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Medical staff at Sinai Health hospitals in Toronto who have recently travelled internationally are still being ordered to work, a command that contrasts with provincial guidelines, National Observer has learned.

The majority of COVID-19 cases in Ontario have been linked to international travel, although local transmission is occurring. Ontario Health Minister Christine Elliott has publicly asked medical workers to follow the same rule as all Canadians ⁠— if you’ve been outside the country, you must isolate for 14 days after you return.

But while that’s a requirement for the general public, the province hasn’t yet made it mandatory for health-care workers. That loophole has allowed Sinai Health ⁠— a network that includes Mount Sinai Hospital, Bridgepoint Active Healthcare and a home and community health provider called Circle of Care ⁠— to order all staff to return to work regardless of their travel history, potentially risking further spread of the virus.

“Hospitals need many people and functions to maintain operations and never has there been a time when our people are more crucial,” wrote Sinai Health spokesperson Barbara McCully in an email.

“That is why we are asking all our staff that are well and symptom-free to report to work. Any staff that feel unwell are to self-monitor for any symptoms and remain at home in self-isolation.”

McCully said that because community transmission of the virus has begun in Toronto, travel history “is no longer the driving risk factor.”

Doris Grinspun, the CEO of the Registered Nurses' Association of Ontario (RNAO), which represents the province’s registered nurses, nurse practitioners and nursing students, said she has received several complaints about the issue from staff at Sinai facilities. If it doesn’t stop, she said, hospitals risk infecting medical workers who are more needed than ever.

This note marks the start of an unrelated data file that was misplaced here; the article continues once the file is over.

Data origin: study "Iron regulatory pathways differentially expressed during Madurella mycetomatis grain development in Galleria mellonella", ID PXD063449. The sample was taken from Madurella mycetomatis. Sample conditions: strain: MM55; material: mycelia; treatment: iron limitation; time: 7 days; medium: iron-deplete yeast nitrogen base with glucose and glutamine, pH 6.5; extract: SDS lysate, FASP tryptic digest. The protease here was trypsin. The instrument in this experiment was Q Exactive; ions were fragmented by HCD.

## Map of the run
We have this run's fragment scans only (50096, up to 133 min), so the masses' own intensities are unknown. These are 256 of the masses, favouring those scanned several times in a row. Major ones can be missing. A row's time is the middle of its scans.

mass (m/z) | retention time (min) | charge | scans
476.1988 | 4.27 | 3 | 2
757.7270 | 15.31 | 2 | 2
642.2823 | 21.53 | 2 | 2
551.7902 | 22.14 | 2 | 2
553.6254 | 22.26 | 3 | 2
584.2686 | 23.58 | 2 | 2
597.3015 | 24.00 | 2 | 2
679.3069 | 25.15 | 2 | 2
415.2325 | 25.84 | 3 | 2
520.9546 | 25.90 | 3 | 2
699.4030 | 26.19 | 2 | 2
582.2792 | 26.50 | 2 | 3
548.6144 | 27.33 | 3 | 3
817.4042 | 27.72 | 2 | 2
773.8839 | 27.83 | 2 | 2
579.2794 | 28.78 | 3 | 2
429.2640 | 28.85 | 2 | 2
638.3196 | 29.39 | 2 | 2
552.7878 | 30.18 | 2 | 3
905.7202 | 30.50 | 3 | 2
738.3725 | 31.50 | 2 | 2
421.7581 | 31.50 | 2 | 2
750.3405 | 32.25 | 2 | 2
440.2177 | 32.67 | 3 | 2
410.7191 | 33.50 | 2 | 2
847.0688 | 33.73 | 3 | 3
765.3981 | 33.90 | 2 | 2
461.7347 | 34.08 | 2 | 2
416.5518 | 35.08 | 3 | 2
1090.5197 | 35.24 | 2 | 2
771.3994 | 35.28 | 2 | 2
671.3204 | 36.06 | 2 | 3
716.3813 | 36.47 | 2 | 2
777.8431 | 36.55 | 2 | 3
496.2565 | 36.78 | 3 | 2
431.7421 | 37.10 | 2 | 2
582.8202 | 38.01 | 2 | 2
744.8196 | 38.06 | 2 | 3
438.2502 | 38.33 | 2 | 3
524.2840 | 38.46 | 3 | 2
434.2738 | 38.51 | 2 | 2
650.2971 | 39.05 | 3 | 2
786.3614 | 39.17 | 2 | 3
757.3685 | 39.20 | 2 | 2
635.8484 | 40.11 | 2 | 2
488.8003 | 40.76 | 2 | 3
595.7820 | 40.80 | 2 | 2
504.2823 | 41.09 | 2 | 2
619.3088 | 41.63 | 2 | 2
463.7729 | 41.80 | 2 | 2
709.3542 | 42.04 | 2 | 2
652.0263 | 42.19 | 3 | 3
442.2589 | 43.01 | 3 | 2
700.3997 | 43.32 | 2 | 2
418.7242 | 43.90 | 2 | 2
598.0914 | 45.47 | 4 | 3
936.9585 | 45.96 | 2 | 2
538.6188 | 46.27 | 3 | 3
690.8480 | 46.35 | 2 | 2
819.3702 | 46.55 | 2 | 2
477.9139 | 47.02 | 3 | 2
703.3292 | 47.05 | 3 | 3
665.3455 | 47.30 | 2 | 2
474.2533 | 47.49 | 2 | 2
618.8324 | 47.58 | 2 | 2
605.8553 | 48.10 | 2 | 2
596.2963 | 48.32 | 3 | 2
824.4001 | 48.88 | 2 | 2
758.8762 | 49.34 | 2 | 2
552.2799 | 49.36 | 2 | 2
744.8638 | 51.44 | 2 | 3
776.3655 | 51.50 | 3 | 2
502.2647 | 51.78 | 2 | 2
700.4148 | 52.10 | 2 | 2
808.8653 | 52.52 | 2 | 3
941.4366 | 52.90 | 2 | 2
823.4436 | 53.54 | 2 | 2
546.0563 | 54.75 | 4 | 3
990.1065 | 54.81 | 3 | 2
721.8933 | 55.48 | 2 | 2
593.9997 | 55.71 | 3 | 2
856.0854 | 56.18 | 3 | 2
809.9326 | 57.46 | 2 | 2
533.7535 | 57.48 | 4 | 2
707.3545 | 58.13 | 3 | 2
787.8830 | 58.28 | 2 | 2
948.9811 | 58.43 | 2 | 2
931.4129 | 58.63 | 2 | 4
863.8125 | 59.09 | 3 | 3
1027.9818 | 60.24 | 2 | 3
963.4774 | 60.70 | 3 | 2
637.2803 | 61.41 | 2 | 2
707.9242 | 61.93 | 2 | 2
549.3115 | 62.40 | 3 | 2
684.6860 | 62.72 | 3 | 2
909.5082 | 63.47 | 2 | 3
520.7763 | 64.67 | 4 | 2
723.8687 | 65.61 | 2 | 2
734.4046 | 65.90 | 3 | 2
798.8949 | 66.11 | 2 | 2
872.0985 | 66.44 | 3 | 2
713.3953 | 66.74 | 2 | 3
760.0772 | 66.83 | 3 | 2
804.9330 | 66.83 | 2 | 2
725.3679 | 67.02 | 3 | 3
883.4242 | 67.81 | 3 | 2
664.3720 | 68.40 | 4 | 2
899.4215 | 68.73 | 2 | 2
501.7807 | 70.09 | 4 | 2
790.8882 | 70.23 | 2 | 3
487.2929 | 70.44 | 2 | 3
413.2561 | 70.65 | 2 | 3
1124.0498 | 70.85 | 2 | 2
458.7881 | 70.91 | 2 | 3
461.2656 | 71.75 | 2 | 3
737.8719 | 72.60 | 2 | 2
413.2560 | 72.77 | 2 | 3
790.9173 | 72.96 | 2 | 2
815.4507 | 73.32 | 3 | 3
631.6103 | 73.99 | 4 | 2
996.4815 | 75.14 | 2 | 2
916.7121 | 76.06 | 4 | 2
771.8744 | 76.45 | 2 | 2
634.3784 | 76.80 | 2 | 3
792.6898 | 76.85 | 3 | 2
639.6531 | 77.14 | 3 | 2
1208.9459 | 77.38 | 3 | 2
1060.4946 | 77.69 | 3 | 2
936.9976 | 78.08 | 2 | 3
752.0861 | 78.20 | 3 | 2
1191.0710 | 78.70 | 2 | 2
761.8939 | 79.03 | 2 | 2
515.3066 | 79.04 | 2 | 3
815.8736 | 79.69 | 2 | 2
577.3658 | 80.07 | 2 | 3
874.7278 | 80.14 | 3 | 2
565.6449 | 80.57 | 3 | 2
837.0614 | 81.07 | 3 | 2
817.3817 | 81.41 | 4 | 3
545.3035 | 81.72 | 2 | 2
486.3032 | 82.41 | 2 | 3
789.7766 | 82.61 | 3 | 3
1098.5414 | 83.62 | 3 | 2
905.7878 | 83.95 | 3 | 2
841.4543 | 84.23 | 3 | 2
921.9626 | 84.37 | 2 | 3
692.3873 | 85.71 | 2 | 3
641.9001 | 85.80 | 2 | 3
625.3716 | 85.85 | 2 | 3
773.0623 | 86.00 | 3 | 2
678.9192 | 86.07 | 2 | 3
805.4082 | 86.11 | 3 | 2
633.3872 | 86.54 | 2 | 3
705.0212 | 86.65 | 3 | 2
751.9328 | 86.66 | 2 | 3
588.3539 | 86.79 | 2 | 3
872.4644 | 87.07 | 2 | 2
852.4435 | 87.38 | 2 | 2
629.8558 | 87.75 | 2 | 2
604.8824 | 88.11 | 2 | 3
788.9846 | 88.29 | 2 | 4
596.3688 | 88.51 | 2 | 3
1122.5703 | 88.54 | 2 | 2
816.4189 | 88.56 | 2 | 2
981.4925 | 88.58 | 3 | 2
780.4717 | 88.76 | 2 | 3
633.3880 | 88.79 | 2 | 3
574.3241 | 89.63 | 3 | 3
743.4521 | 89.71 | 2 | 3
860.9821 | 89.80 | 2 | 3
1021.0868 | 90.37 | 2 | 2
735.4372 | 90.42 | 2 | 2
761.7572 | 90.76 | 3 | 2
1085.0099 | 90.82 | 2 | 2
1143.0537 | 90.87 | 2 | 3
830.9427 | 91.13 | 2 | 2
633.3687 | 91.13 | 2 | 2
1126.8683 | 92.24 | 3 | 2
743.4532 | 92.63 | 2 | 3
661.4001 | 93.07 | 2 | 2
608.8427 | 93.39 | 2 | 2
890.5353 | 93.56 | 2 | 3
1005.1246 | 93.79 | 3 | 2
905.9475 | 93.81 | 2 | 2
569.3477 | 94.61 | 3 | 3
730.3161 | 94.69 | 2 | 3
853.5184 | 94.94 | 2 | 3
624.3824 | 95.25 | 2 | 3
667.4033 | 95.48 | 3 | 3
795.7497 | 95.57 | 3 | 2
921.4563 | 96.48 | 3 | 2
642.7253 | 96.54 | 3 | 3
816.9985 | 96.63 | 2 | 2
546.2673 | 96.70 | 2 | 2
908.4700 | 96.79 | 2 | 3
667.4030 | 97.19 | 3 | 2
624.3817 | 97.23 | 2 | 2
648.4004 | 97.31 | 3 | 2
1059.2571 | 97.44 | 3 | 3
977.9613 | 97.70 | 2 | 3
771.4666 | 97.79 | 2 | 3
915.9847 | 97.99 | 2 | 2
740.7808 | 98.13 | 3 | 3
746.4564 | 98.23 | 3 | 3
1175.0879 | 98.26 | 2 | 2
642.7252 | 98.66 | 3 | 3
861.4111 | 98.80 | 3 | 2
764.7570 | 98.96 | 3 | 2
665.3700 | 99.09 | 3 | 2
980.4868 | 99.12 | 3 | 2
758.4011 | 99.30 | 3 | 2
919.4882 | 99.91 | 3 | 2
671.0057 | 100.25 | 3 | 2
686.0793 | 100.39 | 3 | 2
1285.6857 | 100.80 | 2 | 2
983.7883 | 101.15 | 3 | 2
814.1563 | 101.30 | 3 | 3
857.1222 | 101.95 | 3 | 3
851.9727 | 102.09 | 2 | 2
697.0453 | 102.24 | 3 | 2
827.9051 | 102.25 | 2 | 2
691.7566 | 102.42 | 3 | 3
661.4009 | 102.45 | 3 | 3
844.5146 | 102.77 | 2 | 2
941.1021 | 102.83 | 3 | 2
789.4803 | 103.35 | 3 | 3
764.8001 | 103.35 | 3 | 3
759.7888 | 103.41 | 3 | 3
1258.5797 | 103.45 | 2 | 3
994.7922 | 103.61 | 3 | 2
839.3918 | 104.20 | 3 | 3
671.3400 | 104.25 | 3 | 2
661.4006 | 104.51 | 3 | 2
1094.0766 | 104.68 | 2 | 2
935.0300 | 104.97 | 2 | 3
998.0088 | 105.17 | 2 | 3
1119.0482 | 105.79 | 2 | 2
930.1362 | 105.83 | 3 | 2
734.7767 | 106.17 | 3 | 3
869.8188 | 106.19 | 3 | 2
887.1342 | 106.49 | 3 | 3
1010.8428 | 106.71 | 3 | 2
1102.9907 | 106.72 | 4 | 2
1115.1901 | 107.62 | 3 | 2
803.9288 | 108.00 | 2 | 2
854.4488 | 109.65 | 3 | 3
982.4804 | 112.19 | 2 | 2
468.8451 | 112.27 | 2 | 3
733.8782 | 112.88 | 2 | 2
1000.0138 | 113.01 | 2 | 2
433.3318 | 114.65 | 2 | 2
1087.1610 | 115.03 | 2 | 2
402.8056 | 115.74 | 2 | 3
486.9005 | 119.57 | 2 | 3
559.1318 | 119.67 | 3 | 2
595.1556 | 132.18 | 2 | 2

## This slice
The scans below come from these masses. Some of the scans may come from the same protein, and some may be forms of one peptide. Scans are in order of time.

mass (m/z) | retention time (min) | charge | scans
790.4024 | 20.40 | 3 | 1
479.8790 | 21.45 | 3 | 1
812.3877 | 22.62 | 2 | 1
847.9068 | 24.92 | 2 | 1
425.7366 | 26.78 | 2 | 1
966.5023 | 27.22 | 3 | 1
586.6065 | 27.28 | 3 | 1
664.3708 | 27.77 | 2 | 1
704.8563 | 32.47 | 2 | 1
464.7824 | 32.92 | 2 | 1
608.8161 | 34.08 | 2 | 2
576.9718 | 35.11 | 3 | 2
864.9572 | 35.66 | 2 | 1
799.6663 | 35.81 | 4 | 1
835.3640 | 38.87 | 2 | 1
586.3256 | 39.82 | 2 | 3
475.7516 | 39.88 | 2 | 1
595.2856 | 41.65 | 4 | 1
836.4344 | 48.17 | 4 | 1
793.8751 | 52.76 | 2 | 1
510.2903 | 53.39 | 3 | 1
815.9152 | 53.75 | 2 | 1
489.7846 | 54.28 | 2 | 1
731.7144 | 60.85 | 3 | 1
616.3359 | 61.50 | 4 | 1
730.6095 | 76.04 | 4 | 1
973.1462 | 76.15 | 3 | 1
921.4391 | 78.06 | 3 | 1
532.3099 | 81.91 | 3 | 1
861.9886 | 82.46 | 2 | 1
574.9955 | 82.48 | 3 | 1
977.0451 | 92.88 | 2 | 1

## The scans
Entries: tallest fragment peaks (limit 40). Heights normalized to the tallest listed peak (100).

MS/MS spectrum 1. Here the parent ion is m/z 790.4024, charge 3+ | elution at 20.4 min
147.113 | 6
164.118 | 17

“They need to stop that practice, absolutely,” Grinspun said.

“They're doing it because they're short-staffed, which is a chronic issue in this country… The reality is that putting nurses in a more compromised situation will only make us shorter.”

Approximately 13 public-health workers have tested positive for COVID-19 in Toronto alone, the city’s public health unit said Sunday.

In a statement Tuesday, Hayley Chazan, a spokesperson for Elliott, said the province is “in discussions with any hospitals that have provided conflicting guidance to their frontline staff to better understand their circumstances and how they might be solved.”

Medical staff at Sinai Health hospitals in Toronto have been ordered to go work even if they've travelled internationally, despite the fact that the province has asked medical workers who've been abroad to self-isolate.

It isn’t clear whether Ontario plans to upgrade the guideline into a firm rule.

“It’s our expectation that hospitals abide by our guidance, but it’s not a directive at this time,” Chazan added.

In her statement, McCully said Sinai Health is taking other precautions, such as restricting visitors and screening anyone who enters the hospital for COVID-19 symptoms.

“As a health-care provider, it is our responsibility to ensure that our hospitals continue to be staffed appropriately to able to provide high-quality, safe care to our patients and a safe environment for our people,” the statement said.

With files from Alastair Sharp